The Second Sunday in Advent

Sarah’s blog 5/12/21

The second Sunday in advent is traditionally about peace and waiting. I have had no choice this week. I wasn’t going to write this but I think it’s important and I would be very grateful if you would be patient with me whilst I write this.

I have been in a very large hospital since Tuesday morning. On Tuesday afternoon I had some of my right kidney removed using robotic assistance. If this operation had taken place at my usual hospital, they would have removed my whole kidney. So I am thankful for the opportunities I have had. Everyone has been so lovely and kind and I have felt precious and cared for.

I am very conscious of the differences between my opportunities here and the lack of health care opportunities in Malawi, something we need to try to work on next year.

I feel I am being ‘asked’ to write this and believe me I am double and triple checking things as I am on a lot of medication for pain relief and my concentration isn’t good. At least I’ve kept my eyes open! My care,post op, has not gone to plan. My oxygen levels have been extremely low and, I spent two days in high dependency. Yesterday was my first day since Tuesday with no additional oxygen…again the comparison isn’t lost on me that Malawi doesn’t have enough oxygen in hospitals.

So without you having to know all my aches and pains, I am here to wait and recover. To recover from the big operation I have had but also the stress of 2021 which has been huge.

Every day has been a worry about where money will come from to feed children, to sponsor them, to provide for them. I have been volunteering 7 days a week. I can’t continue at that rate. It’s not going to do me any good, therefore the charity any good, if I don’t start putting myself first. I don’t know what the new working hours will look like but, for now, I will wait with peace and listen. Of course, I couldn’t have worked so hard without my husband who is my biggest supporter.

All of this would have been hard enough but there have been people on social media trying to destroy our charity. People who have never met me. People who are happy to side with others without knowing facts or thinking about the consequences of their actions. I cannot apply for grants for our charity at the moment because the awful things that have been written. People might not like me or like what I say (and that’s ok) but every decision I make is to benefit those hundreds of orphans and vulnerable children to make lives better for them.

Of course, I should have been at home this last week sharing posts; getting children sponsored, selling paintings for Christmas or lovely cards; sharing the links for e-cards and e-gifts and generally working as hard as I can for every £1 to help make a difference in Northern Malawi. Hopefully, people do find the items via our website and please share posts if you can. Hoping I will be home in a few days although this week away, courtesy of the NHS, has been amazing. I couldn’t have asked for better care.

So instead of being busy selling, I’ll wait patiently for what’s going to happen next. It might be that you decide you want to help, it might be a magazine wants to write about our work… who knows? But I do know that 2022 is going to be a better year and we hope that you will continue to journey with us http://www.changinglivesmalawi.com thanks for reading, Sarah x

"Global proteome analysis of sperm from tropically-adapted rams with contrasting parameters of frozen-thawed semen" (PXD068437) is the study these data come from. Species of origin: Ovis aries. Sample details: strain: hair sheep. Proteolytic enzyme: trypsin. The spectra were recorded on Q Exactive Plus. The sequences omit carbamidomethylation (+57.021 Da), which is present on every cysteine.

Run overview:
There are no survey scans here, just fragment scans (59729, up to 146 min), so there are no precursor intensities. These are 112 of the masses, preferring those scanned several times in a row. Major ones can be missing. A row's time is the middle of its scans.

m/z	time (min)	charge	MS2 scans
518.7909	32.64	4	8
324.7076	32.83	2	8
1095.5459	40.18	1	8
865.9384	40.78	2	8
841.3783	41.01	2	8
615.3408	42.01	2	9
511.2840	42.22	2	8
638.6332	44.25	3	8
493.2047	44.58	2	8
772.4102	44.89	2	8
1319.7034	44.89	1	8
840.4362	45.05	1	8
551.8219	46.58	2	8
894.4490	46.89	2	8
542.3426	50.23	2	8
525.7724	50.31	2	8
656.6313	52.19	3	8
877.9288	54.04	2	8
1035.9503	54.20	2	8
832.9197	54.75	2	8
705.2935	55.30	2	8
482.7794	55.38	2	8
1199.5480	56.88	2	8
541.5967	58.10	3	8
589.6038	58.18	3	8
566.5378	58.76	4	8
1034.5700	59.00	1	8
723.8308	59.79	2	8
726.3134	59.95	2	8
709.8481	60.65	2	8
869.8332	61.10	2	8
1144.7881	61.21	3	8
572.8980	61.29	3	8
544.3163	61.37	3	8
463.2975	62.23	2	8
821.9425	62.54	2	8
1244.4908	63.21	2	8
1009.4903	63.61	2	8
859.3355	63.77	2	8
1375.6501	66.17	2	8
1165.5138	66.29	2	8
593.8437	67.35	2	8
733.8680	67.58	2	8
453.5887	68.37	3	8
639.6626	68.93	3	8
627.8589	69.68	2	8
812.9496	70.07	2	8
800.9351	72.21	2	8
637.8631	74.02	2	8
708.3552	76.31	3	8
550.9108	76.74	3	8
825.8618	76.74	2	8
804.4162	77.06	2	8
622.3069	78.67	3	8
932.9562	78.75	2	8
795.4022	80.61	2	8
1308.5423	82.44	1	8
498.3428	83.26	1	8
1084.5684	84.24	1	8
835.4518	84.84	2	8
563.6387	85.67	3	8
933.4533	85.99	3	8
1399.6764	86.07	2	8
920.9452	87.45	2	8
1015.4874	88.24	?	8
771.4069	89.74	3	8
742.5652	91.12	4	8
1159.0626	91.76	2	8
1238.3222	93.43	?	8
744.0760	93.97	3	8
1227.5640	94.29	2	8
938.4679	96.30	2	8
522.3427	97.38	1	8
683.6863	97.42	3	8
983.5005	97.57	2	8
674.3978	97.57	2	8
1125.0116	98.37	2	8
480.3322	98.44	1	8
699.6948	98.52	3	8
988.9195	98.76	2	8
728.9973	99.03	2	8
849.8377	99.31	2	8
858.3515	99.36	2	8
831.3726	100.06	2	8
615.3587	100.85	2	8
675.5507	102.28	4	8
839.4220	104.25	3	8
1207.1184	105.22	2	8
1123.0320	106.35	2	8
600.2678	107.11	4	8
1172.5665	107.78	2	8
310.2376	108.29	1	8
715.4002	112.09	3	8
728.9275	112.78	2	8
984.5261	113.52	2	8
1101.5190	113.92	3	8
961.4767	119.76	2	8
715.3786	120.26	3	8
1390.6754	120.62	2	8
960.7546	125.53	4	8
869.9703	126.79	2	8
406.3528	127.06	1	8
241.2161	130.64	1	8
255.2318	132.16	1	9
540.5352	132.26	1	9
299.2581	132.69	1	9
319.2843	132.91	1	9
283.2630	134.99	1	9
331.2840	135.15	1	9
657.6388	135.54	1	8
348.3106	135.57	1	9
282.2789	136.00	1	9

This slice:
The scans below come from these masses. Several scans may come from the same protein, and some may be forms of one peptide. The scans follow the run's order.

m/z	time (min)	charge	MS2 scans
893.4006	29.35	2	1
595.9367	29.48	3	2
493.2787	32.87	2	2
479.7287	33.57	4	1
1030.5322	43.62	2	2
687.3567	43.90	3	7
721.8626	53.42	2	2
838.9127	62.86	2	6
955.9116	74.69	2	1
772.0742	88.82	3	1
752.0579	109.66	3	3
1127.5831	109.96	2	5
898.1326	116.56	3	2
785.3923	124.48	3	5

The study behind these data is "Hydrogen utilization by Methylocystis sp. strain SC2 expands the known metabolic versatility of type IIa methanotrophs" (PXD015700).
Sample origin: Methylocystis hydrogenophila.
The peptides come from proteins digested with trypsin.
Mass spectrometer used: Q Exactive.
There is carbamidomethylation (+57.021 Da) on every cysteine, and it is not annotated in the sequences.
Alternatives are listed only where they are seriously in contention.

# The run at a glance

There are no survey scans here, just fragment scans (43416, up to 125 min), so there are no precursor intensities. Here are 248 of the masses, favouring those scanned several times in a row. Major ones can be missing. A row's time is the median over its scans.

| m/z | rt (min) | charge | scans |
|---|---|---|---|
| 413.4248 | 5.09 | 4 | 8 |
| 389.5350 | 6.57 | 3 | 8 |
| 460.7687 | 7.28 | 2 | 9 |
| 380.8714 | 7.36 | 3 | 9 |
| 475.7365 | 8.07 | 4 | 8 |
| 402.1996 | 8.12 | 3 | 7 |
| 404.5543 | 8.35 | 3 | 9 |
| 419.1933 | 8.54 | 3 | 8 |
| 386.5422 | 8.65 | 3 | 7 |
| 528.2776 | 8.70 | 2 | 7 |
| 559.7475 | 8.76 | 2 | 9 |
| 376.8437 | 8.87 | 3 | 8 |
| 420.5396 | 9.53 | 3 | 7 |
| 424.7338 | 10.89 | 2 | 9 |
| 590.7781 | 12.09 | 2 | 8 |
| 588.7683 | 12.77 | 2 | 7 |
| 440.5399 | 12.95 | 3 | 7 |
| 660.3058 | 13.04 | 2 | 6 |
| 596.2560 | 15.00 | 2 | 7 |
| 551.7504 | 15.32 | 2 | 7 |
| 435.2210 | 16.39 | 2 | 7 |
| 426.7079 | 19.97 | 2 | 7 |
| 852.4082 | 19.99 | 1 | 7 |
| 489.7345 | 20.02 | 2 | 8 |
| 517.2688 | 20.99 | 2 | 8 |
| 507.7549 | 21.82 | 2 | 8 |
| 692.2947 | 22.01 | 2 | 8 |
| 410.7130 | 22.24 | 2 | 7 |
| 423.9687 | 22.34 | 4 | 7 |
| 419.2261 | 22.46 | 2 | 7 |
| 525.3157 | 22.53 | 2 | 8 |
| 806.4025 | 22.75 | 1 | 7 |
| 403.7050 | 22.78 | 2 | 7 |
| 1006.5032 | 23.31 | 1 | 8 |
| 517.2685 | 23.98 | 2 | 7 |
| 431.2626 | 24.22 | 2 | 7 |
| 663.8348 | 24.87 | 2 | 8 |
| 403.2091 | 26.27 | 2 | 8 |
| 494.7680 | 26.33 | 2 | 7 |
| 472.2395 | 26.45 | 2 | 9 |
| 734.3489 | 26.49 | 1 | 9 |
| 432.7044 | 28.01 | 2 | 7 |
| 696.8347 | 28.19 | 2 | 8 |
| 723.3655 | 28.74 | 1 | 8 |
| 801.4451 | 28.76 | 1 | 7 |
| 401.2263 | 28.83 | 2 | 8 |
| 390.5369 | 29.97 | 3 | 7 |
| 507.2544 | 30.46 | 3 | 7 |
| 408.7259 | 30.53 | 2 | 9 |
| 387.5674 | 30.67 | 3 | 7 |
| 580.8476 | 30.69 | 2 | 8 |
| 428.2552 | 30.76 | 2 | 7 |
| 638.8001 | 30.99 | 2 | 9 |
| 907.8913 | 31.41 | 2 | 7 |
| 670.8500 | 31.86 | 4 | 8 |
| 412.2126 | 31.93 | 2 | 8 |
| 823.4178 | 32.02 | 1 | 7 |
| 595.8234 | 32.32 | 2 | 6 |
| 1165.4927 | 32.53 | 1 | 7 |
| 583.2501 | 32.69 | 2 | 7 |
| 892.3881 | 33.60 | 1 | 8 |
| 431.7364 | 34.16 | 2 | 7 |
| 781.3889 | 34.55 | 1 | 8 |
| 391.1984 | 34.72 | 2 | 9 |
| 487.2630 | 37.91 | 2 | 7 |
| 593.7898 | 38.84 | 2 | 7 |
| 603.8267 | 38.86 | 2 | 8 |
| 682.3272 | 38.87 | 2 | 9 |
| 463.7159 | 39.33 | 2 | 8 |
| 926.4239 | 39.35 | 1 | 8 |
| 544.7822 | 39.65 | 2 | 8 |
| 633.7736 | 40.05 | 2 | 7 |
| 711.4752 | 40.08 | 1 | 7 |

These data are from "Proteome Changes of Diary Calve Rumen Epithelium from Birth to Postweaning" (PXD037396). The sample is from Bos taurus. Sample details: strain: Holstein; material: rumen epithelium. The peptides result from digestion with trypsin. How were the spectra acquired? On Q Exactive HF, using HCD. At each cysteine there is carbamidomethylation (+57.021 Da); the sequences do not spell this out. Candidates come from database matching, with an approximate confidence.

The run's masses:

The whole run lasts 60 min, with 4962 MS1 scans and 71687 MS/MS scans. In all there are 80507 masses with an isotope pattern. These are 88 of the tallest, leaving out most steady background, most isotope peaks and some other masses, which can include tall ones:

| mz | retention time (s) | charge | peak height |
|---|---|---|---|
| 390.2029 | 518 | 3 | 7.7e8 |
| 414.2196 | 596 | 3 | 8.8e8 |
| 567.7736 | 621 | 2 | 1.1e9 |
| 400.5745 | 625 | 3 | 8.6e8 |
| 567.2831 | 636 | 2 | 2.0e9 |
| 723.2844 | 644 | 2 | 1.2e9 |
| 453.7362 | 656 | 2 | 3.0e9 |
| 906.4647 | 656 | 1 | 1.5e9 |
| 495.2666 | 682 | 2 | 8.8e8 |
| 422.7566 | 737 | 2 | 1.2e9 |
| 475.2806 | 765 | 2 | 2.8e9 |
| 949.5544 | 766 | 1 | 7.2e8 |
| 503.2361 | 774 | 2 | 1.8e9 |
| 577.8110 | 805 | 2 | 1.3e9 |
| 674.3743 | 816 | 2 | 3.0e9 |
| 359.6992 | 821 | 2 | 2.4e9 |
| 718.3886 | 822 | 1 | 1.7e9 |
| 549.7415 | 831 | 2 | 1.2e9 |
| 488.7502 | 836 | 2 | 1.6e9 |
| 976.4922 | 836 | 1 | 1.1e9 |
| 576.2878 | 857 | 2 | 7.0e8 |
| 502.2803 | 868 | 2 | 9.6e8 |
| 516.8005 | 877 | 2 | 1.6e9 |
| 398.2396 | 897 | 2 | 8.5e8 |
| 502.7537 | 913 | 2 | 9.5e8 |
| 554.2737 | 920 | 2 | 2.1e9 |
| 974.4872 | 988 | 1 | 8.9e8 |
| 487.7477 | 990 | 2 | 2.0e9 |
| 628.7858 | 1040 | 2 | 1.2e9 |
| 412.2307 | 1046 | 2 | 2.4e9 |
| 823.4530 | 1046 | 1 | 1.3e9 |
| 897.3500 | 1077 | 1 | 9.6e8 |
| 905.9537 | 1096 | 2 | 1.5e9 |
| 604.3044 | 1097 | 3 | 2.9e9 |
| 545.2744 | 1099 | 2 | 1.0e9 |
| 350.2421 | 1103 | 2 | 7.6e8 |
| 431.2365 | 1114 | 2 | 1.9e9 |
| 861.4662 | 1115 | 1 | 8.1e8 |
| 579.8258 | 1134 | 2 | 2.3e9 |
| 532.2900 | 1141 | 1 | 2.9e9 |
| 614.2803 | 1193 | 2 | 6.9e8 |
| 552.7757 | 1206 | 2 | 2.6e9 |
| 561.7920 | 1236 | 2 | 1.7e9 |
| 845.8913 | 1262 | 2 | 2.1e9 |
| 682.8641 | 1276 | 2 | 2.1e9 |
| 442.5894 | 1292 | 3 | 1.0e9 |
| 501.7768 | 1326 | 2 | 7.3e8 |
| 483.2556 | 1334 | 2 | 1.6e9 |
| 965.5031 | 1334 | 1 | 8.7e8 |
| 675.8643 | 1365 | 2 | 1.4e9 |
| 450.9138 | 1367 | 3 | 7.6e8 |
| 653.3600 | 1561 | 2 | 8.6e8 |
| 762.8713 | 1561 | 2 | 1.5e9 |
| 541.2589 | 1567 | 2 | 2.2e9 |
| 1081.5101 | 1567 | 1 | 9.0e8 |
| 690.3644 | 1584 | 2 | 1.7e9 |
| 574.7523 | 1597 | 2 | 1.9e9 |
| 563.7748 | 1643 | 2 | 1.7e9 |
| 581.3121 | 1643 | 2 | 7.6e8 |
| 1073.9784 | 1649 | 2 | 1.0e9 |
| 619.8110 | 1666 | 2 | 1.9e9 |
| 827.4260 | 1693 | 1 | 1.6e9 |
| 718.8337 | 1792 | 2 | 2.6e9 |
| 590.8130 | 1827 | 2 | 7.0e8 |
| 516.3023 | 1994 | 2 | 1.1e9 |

My room with a view of the helipad

Good news for two girls – the gift of education

Sarah’s blog 26/11/21

Levison asked me to put an appeal out for sponsors for Eunice and Maria. They were both desperate to get to secondary school, both hard workers and Eunice has been described as being a bright girl. Thankfully, a generous supporter contacted me and offered to sponsor both these girls to make their dreams of secondary education come true. There are still lots of young people waiting for that chance and if you can help to give them the gift of education it’s less than £1 per day….you can share this cost with a friend or a business could sponsor a child. Can you make a young person’s dreams come true? Thank you for joining the team that supports these young people. contact_us@changinglivesmalawi.com . Thanks for reading, Sarah x

Another two girls are going to secondary school!

Sarah’s blog 17/11/21

January is only a few weeks away and I’ve been trying to find sponsors for the young people who have finished primary school. Without sponsors they have no hope of getting to secondary school. They don’t have enough money to eat a proper meal each day…so how are they going to afford the fees for secondary school? The children and young people’s concentration, self-esteem, confidence, school attendance and their exam results have improved now that they have been given new clothes and they attend the feeding programme each weekend at The Foundation. Approximately 500 children are fed a nutritious meal once a week. If we could afford it, we would be feeding them twice a week or providing money for the children to be fed at school. There are no big charities feeding children in the far north of Malawi, so children walk from as far as 20km away for their one proper meal of the week at The Foundation.

Soon, the young people who are lucky enough to be matched with sponsors and whose lives have now amazingly changed direction, will all need measuring for school uniform and shoes. All their bags, soap, exercise books, pencil cases etc will all need to be bought too. It’s going to be a busy time.